Deepings Heritage – Fenland Farming, Water and Wildlife
Nicholas Watts who farms at Deeping St Nicholas is the speaker at our next meeting on Friday, 13th January. He is the fourth generation of his family at Vine House Farm and was awarded an MBE for services to farming and conservation in Lincolnshire.
As well as growing conventional fenland crops like potatoes and cereals, his passion for wild birds has led to the cultivation of sunflowers, millet and other plants which produce seeds to feed different species. He has created wildlife habitats on the farm to encourage many nesting birds, including warblers, moorhens and ducks beside North Drove drain.
A unique feature of farming in the fens in the constant need to control water levels, and Mr Watts is a member of the Welland & Deeping Internal Drainage Board, which is responsible for 80,000 acres of land (126 square miles). As well as using pumping stations, the Board maintains many miles of dykes to prevent flooding. These require regular dredging and mowing of dyke banks – a process undertaken by fen men for generations.
To finance the work, farmers have traditionally paid an annual drainage tax. The receipt dated January 1918 shows a total charge of five shillings per acre for land in Deeping Fen, collected by local solicitors, Sharpe, Wade & Whittome.
Whenever new houses and roads are constructed in the Drainage Board’s area, a charge is levied to cover the cost of widening or extending dykes, to ensure excess water can still be taken away.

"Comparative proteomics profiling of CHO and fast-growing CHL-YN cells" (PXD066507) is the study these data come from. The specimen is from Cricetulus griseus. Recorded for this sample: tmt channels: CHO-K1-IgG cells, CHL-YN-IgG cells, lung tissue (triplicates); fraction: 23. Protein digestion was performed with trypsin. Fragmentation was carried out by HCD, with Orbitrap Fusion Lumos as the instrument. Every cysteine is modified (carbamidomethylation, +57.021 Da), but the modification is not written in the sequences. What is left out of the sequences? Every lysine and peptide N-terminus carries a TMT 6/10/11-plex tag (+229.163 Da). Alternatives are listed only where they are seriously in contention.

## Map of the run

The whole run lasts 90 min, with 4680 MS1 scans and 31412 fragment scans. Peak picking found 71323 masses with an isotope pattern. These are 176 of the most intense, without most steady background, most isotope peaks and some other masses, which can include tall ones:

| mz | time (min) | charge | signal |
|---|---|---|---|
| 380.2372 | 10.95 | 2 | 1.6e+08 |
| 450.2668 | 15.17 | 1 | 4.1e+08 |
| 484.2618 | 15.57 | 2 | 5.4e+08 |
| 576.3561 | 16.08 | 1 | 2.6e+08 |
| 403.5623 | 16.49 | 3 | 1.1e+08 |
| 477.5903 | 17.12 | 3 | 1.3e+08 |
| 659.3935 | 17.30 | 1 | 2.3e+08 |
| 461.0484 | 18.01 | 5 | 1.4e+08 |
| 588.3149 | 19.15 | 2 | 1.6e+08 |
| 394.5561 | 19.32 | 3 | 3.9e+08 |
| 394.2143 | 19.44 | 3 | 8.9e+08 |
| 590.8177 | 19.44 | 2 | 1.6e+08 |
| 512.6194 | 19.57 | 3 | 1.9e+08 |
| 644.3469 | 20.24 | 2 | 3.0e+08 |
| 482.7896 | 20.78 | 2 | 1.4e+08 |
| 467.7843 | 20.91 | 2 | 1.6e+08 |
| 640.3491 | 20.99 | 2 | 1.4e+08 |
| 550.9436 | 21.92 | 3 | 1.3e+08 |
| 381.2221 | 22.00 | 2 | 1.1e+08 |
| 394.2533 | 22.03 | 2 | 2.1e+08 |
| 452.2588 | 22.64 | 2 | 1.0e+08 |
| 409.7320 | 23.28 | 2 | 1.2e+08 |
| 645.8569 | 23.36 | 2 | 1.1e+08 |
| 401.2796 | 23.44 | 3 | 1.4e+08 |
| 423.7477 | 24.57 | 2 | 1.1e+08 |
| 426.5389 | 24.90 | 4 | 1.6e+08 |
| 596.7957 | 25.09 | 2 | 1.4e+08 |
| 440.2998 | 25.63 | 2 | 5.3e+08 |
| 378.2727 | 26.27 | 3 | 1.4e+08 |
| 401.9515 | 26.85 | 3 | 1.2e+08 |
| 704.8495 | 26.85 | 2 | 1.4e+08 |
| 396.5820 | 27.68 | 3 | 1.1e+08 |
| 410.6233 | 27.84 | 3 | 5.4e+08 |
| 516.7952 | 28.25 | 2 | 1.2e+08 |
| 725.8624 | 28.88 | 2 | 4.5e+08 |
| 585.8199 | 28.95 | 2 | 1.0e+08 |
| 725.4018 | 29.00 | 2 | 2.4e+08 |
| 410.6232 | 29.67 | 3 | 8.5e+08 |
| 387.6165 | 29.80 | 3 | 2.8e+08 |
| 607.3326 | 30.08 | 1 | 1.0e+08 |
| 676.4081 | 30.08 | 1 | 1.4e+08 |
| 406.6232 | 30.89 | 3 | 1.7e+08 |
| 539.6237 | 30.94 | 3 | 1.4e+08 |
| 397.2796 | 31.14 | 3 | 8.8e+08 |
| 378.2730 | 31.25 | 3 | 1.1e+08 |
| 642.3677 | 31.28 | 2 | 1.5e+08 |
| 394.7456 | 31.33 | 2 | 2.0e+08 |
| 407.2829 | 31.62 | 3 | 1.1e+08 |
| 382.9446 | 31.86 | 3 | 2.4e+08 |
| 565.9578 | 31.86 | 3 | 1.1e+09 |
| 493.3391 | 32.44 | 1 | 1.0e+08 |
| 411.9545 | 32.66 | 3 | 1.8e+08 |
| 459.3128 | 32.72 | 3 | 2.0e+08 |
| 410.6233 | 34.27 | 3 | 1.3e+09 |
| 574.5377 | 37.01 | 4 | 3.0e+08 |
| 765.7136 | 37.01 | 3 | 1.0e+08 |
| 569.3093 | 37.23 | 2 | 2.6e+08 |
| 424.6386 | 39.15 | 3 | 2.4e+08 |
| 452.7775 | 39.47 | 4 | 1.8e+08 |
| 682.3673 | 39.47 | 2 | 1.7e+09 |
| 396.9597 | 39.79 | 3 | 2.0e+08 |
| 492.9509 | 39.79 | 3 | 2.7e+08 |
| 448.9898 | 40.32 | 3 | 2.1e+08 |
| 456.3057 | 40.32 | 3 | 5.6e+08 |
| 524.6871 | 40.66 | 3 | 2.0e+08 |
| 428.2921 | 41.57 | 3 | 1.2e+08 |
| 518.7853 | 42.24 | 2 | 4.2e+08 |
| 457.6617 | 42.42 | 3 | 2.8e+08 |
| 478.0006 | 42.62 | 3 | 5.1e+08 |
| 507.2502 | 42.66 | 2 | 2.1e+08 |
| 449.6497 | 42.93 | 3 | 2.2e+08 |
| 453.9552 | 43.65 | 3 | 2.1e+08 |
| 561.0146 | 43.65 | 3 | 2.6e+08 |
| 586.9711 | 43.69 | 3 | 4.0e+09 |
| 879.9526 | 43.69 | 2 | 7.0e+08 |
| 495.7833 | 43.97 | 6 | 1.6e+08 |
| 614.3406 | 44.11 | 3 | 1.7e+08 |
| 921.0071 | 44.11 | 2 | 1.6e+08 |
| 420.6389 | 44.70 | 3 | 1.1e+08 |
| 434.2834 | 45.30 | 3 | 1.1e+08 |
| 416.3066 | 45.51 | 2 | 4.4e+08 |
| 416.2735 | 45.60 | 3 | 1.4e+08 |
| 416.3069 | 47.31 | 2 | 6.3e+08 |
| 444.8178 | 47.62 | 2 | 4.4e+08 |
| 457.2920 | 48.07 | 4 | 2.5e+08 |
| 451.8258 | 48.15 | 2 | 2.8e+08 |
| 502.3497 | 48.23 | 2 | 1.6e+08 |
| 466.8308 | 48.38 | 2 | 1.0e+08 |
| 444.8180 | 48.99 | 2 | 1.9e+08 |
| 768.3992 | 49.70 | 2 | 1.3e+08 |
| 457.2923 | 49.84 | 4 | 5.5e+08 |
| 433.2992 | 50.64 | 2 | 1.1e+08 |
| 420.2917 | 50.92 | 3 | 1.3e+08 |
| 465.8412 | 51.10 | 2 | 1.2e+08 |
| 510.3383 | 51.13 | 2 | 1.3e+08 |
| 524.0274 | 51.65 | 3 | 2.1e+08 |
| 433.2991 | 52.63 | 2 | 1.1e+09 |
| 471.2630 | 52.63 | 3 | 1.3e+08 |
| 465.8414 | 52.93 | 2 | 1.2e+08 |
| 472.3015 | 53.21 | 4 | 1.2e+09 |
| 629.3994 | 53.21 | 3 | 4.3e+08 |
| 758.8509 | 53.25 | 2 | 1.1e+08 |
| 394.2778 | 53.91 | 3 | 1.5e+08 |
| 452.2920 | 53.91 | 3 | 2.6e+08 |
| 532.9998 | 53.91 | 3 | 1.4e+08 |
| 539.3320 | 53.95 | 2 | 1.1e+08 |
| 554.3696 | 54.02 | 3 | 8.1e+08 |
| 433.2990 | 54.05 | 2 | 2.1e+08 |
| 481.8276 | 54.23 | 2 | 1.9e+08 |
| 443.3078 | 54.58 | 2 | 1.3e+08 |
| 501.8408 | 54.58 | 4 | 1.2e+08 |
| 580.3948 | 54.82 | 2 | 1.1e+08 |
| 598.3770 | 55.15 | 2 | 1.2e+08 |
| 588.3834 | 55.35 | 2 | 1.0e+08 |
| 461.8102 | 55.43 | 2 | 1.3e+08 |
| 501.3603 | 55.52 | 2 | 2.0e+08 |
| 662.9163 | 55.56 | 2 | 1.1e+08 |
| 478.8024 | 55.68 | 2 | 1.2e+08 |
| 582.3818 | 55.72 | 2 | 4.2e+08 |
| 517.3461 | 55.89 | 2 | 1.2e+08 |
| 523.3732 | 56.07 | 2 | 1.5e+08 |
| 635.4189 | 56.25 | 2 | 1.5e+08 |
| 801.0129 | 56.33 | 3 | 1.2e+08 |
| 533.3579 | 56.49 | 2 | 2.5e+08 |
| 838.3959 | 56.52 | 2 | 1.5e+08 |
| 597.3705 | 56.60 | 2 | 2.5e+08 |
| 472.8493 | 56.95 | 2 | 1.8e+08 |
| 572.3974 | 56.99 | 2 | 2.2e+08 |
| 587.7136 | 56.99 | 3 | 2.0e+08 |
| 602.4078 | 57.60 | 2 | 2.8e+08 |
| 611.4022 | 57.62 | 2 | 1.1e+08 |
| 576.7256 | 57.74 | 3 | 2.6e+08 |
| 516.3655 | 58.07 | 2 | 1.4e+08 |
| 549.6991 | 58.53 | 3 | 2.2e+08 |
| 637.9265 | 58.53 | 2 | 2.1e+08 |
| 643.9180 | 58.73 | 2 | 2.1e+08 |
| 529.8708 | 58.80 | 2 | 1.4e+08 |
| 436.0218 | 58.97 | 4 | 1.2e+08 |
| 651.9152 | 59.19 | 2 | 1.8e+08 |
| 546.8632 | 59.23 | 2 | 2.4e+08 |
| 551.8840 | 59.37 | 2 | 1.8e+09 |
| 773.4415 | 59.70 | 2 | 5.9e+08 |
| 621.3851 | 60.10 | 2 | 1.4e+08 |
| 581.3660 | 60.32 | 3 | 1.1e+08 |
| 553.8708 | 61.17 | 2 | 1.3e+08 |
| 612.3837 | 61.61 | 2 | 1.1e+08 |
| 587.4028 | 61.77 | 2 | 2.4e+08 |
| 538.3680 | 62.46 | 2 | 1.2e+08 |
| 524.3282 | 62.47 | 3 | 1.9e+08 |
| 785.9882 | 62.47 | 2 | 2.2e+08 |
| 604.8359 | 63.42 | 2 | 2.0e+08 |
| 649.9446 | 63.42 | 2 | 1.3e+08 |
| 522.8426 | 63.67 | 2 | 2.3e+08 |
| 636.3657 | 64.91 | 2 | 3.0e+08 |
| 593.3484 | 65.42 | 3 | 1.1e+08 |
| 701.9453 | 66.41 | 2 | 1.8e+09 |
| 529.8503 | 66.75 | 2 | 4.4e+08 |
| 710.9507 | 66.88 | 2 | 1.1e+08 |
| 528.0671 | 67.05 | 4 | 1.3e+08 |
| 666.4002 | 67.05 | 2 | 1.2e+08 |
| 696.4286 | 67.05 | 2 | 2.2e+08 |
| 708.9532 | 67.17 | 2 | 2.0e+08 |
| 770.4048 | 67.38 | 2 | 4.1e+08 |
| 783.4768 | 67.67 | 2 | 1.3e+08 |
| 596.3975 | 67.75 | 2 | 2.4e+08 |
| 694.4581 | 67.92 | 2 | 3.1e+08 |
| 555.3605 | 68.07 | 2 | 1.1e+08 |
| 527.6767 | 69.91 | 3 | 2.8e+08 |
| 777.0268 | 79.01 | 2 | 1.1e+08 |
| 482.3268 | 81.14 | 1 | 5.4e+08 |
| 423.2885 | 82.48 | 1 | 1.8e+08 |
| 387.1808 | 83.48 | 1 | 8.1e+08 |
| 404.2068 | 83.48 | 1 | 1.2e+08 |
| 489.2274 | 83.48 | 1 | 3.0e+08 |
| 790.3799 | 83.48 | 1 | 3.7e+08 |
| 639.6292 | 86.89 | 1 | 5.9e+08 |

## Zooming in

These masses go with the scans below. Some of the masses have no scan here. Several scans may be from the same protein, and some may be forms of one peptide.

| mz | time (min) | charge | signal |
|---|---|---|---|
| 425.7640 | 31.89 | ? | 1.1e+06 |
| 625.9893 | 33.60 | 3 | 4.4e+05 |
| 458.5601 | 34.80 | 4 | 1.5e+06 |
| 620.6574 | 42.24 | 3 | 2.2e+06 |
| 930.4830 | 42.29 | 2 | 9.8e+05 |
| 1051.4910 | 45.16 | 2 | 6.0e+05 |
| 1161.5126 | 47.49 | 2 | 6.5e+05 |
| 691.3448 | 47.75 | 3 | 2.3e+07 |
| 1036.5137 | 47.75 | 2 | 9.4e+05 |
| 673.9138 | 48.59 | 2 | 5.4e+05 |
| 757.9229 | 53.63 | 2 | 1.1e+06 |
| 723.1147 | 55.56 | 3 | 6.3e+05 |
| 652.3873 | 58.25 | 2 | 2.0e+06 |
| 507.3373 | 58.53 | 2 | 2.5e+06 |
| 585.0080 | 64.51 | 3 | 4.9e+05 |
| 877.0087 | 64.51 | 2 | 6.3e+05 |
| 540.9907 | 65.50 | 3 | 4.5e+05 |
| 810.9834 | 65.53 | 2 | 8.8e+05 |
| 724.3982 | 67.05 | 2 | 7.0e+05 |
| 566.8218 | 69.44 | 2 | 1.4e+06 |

Soon after the First World War, local councils bought land to provide small holdings for ex-servicemen to rent. One such development was at Stowgate Farm, in the fen near Deeping St James. In June 1920, tenders were invited to adapt existing buildings and create four detached cottages, seven pairs of semi-detached houses and fourteen sets of farm buildings. Each small holding was around forty acres. At the time of the 1921 census, a number of Deeping tradesmen were employed on the site as carpenters, bricklayers and builder’s labourers.
In 1928 the vicar of Deeping St Nicholas remarked in his parish magazine “The minds of those who live in the fens are undoubtedly affected by the dull, monotonous character of the country. Small wonder if the mind of the fen dweller tends to become dull and unimaginative!”
Nicholas Watts’s enthusiasm and deep understanding of the fenland environment is more likely to prove inspiring. His talk starts at 7.30 pm in the main hall of the Community Centre in Market Deeping. Admission £3 for non-members